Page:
|Alternative names||Ris à l'amande|
|Place of origin||Denmark|
|Serving temperature||Cold, with cherry sauce|
|Main ingredients||Rice pudding, almonds, whipped cream, vanilla|
Risalamande (also spelled as ris à l'amande and other variants, though risalamande is the only spelling authorized by Dansk Sprognævn; from pseudo-French riz à l'amande meaning "rice with almonds"), is a traditional Danish dessert typically served at Christmas.
It gained popularity when rice pudding became more common. Until then rice pudding had been a very exclusive dish, as making it required two expensive, imported ingredients: rice and cinnamon. After World War II, risalamande experienced an increase in popularity, being touted as a "savings" dessert: adding whipped cream (which was easily available) to the still fairly expensive rice would make the rice last longer. In order to minimize costs, risalamande was frequently made without almonds during this time, too.
A similar traditional Danish Christmas dish, risengrød, is essentially risalamande before the whipped cream, vanilla, and almonds have been added, and is typically served hot, topped with cinnamon and butter.
Nowadays, it is very common to make a large batch of rice pudding for dinner on lillejuleaften ("Little Christmas Eve", i.e. December 23), a part of which is kept until Christmas Eve and used to make risalamande, which is eaten as dessert after the big Christmas dinner.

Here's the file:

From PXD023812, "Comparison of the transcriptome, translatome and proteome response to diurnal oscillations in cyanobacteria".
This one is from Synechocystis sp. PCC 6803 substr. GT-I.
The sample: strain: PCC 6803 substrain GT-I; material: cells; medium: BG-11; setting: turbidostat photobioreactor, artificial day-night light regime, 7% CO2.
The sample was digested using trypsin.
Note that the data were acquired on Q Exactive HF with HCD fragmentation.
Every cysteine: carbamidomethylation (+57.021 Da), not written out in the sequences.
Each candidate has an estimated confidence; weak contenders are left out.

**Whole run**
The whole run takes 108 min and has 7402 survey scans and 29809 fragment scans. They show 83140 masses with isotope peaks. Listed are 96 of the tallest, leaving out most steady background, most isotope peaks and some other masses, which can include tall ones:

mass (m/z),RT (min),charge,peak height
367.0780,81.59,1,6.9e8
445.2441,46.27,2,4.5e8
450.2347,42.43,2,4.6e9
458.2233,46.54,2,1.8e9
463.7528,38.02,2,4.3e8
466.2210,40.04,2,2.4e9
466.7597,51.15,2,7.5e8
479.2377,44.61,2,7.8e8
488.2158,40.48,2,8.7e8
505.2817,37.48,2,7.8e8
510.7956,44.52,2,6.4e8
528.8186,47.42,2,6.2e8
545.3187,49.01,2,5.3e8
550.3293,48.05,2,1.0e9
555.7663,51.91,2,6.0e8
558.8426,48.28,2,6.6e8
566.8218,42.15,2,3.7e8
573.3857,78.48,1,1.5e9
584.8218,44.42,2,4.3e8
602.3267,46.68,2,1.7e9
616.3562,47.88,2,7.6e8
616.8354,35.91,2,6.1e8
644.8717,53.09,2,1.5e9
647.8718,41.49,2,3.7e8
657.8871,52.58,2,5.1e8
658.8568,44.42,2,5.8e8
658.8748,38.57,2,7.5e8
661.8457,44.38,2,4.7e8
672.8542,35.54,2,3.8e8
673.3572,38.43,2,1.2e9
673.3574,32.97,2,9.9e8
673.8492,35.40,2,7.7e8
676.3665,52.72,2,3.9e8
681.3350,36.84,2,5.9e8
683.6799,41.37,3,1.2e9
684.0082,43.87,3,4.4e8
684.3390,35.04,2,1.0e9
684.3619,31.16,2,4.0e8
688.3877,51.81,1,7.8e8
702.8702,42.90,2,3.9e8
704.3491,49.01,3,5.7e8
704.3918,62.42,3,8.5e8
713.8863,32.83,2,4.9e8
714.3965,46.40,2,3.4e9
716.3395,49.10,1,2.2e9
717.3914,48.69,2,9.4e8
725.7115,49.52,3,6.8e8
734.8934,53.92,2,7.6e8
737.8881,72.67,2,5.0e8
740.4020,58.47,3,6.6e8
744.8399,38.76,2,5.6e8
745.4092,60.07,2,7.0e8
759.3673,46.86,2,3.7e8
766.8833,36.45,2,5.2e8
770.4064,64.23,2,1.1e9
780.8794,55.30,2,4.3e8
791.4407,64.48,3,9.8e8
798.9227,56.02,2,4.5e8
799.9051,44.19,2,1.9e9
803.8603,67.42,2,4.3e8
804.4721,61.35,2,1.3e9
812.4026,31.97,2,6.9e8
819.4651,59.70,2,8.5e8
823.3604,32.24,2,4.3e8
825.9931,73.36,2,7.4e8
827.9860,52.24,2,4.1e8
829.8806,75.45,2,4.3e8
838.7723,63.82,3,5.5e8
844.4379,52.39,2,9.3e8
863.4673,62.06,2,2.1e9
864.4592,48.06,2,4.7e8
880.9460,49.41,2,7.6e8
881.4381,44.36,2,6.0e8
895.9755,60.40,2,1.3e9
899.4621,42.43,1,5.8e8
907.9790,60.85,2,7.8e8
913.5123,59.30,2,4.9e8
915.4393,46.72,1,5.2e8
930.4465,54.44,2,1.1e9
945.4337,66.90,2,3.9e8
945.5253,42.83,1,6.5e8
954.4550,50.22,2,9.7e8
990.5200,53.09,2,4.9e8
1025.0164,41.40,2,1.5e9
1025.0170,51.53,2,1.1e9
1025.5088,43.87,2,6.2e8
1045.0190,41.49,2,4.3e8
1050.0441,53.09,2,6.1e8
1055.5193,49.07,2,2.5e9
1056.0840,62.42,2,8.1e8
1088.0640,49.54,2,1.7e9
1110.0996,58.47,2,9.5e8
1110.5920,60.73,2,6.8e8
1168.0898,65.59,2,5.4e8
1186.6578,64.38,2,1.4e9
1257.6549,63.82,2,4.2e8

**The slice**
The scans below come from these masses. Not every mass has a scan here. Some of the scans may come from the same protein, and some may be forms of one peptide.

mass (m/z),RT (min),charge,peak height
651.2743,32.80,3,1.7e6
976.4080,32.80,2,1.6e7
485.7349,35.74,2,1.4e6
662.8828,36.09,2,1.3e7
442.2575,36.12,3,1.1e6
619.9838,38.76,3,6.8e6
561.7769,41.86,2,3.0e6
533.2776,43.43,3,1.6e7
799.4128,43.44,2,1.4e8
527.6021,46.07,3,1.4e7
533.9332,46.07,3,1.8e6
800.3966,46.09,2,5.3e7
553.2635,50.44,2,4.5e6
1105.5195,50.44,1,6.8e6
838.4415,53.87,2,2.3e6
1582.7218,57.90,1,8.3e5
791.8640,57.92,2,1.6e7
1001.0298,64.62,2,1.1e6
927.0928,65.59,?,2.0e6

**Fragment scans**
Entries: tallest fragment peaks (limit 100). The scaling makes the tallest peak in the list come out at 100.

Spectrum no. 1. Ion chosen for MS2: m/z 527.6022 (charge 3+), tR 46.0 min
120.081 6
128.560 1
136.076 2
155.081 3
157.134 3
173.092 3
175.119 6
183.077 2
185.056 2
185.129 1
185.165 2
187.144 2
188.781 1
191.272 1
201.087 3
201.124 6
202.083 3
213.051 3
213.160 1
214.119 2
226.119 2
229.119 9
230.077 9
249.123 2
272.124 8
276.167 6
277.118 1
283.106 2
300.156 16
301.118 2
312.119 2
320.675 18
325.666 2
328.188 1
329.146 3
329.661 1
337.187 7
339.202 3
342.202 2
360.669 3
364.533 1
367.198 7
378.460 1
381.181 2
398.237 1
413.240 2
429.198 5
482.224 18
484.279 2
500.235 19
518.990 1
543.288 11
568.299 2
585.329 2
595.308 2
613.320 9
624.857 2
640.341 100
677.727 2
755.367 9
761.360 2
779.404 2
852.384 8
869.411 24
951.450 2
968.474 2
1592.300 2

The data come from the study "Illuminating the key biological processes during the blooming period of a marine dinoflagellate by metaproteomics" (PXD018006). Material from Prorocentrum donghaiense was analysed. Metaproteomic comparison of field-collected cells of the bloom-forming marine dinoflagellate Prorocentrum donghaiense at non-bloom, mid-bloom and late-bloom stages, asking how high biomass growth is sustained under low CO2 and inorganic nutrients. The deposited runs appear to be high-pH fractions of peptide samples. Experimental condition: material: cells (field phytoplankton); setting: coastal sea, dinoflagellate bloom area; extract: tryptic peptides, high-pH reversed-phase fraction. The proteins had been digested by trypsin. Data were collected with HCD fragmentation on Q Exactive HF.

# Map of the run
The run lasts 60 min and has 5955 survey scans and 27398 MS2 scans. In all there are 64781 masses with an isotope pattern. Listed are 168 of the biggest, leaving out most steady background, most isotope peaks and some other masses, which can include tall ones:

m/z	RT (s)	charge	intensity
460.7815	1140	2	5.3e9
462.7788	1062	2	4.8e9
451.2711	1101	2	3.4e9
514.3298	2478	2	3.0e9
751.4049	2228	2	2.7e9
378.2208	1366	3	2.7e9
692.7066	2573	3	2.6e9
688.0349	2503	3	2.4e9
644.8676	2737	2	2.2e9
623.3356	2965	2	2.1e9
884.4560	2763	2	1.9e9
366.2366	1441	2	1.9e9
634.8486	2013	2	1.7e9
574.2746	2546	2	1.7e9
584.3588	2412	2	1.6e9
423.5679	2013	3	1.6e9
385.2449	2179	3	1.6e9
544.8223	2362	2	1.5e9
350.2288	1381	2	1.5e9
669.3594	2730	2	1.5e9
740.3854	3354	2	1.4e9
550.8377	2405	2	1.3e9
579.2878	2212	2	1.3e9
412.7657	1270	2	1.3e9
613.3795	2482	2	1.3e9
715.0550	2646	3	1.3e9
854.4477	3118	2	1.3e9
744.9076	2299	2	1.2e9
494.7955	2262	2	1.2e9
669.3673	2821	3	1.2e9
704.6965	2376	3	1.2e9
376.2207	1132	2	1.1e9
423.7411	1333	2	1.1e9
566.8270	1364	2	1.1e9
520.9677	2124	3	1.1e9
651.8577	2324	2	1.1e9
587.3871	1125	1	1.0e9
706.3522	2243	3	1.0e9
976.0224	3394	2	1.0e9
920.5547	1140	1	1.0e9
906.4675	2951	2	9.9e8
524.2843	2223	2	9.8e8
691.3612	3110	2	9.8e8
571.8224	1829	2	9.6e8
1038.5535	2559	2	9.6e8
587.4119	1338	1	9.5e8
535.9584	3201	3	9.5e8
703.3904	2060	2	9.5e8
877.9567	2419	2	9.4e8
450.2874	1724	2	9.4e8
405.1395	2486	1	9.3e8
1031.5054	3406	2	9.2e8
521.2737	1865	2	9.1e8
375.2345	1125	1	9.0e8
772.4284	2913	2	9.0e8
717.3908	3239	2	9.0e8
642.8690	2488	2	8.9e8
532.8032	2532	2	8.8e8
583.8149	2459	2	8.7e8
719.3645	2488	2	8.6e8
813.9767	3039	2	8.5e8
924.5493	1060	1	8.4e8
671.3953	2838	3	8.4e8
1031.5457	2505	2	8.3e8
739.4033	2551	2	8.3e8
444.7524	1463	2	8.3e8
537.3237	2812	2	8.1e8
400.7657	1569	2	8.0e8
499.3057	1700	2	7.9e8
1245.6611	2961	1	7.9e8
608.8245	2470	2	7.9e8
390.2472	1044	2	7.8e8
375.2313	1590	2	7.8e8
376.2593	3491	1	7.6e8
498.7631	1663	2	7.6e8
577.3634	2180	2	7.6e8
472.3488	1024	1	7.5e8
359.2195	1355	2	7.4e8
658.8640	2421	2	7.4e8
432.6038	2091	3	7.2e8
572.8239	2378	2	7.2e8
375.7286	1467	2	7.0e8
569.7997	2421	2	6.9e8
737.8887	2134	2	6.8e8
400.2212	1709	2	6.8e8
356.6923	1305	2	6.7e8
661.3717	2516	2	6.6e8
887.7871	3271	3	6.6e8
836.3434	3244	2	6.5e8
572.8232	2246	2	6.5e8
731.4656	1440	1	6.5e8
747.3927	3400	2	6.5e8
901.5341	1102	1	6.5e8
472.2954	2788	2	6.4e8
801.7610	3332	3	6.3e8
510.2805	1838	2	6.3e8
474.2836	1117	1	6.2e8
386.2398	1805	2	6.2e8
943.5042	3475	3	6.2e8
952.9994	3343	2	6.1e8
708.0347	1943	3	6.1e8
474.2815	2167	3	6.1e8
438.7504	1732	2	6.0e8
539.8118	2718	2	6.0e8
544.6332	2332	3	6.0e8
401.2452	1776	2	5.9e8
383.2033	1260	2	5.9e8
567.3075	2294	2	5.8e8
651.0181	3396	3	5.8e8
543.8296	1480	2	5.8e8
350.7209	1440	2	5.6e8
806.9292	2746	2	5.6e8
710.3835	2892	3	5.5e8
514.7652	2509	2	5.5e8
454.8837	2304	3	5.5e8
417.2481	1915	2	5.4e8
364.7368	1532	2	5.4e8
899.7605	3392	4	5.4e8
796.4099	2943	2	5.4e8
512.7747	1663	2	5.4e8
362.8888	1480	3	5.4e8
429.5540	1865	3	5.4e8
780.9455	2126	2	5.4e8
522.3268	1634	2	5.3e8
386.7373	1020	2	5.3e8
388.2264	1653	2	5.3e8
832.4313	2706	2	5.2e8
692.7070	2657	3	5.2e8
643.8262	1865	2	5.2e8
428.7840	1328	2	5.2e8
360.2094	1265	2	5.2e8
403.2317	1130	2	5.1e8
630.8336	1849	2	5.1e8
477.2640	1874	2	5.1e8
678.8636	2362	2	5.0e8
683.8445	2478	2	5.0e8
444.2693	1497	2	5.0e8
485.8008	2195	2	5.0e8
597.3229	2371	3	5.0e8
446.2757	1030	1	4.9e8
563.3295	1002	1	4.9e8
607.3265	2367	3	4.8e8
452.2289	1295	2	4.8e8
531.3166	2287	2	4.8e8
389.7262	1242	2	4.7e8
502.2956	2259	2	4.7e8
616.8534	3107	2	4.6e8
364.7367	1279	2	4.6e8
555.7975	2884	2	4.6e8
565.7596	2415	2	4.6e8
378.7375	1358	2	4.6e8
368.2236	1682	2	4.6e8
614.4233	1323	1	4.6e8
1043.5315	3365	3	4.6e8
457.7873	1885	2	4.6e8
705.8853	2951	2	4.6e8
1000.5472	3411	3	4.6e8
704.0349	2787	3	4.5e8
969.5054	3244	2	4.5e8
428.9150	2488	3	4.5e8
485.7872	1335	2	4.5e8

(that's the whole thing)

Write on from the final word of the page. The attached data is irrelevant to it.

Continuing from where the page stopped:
Normally, a whole almond is added to the dessert, and the person who finds it wins a small prize—such as a chocolate heart, a marzipan pig, or a small board game. Part of the game involves the finder concealing their discovery as long as possible, so that the rest of the company is forced to eat the entire dish of risalamande, even after they have already devoured a large Christmas dinner.
In Sweden, this dish is called ris à la Malta, which is a corruption of the Danish name. Typically it is made of chilled leftover rice pudding, whipped cream, sugar and vanilla, with or without almonds. By tradition, the person finding a hidden almond in the dessert is expected to get married before the next Christmas. A variety containing diced oranges is called apelsinris. The dish is mostly served with either a smooth cordial, jam or semi-thawed frozen berries. A commercially sold snack, similar to Ris à la Malta, is sold under the name "Risifrutti" since 1993.
Norwegians have a similar dish called riskrem (“rice cream”) and, as in Denmark, the person finding a hidden almond in the dessert wins a mandelgave (almond present) in the form of a marzipan pig or the like. The dessert may contain almonds for flavour, but mostly chopped on top as decoration. In Norway, the sauce is also normally made of raspberry (or even strawberry) rather than cherry.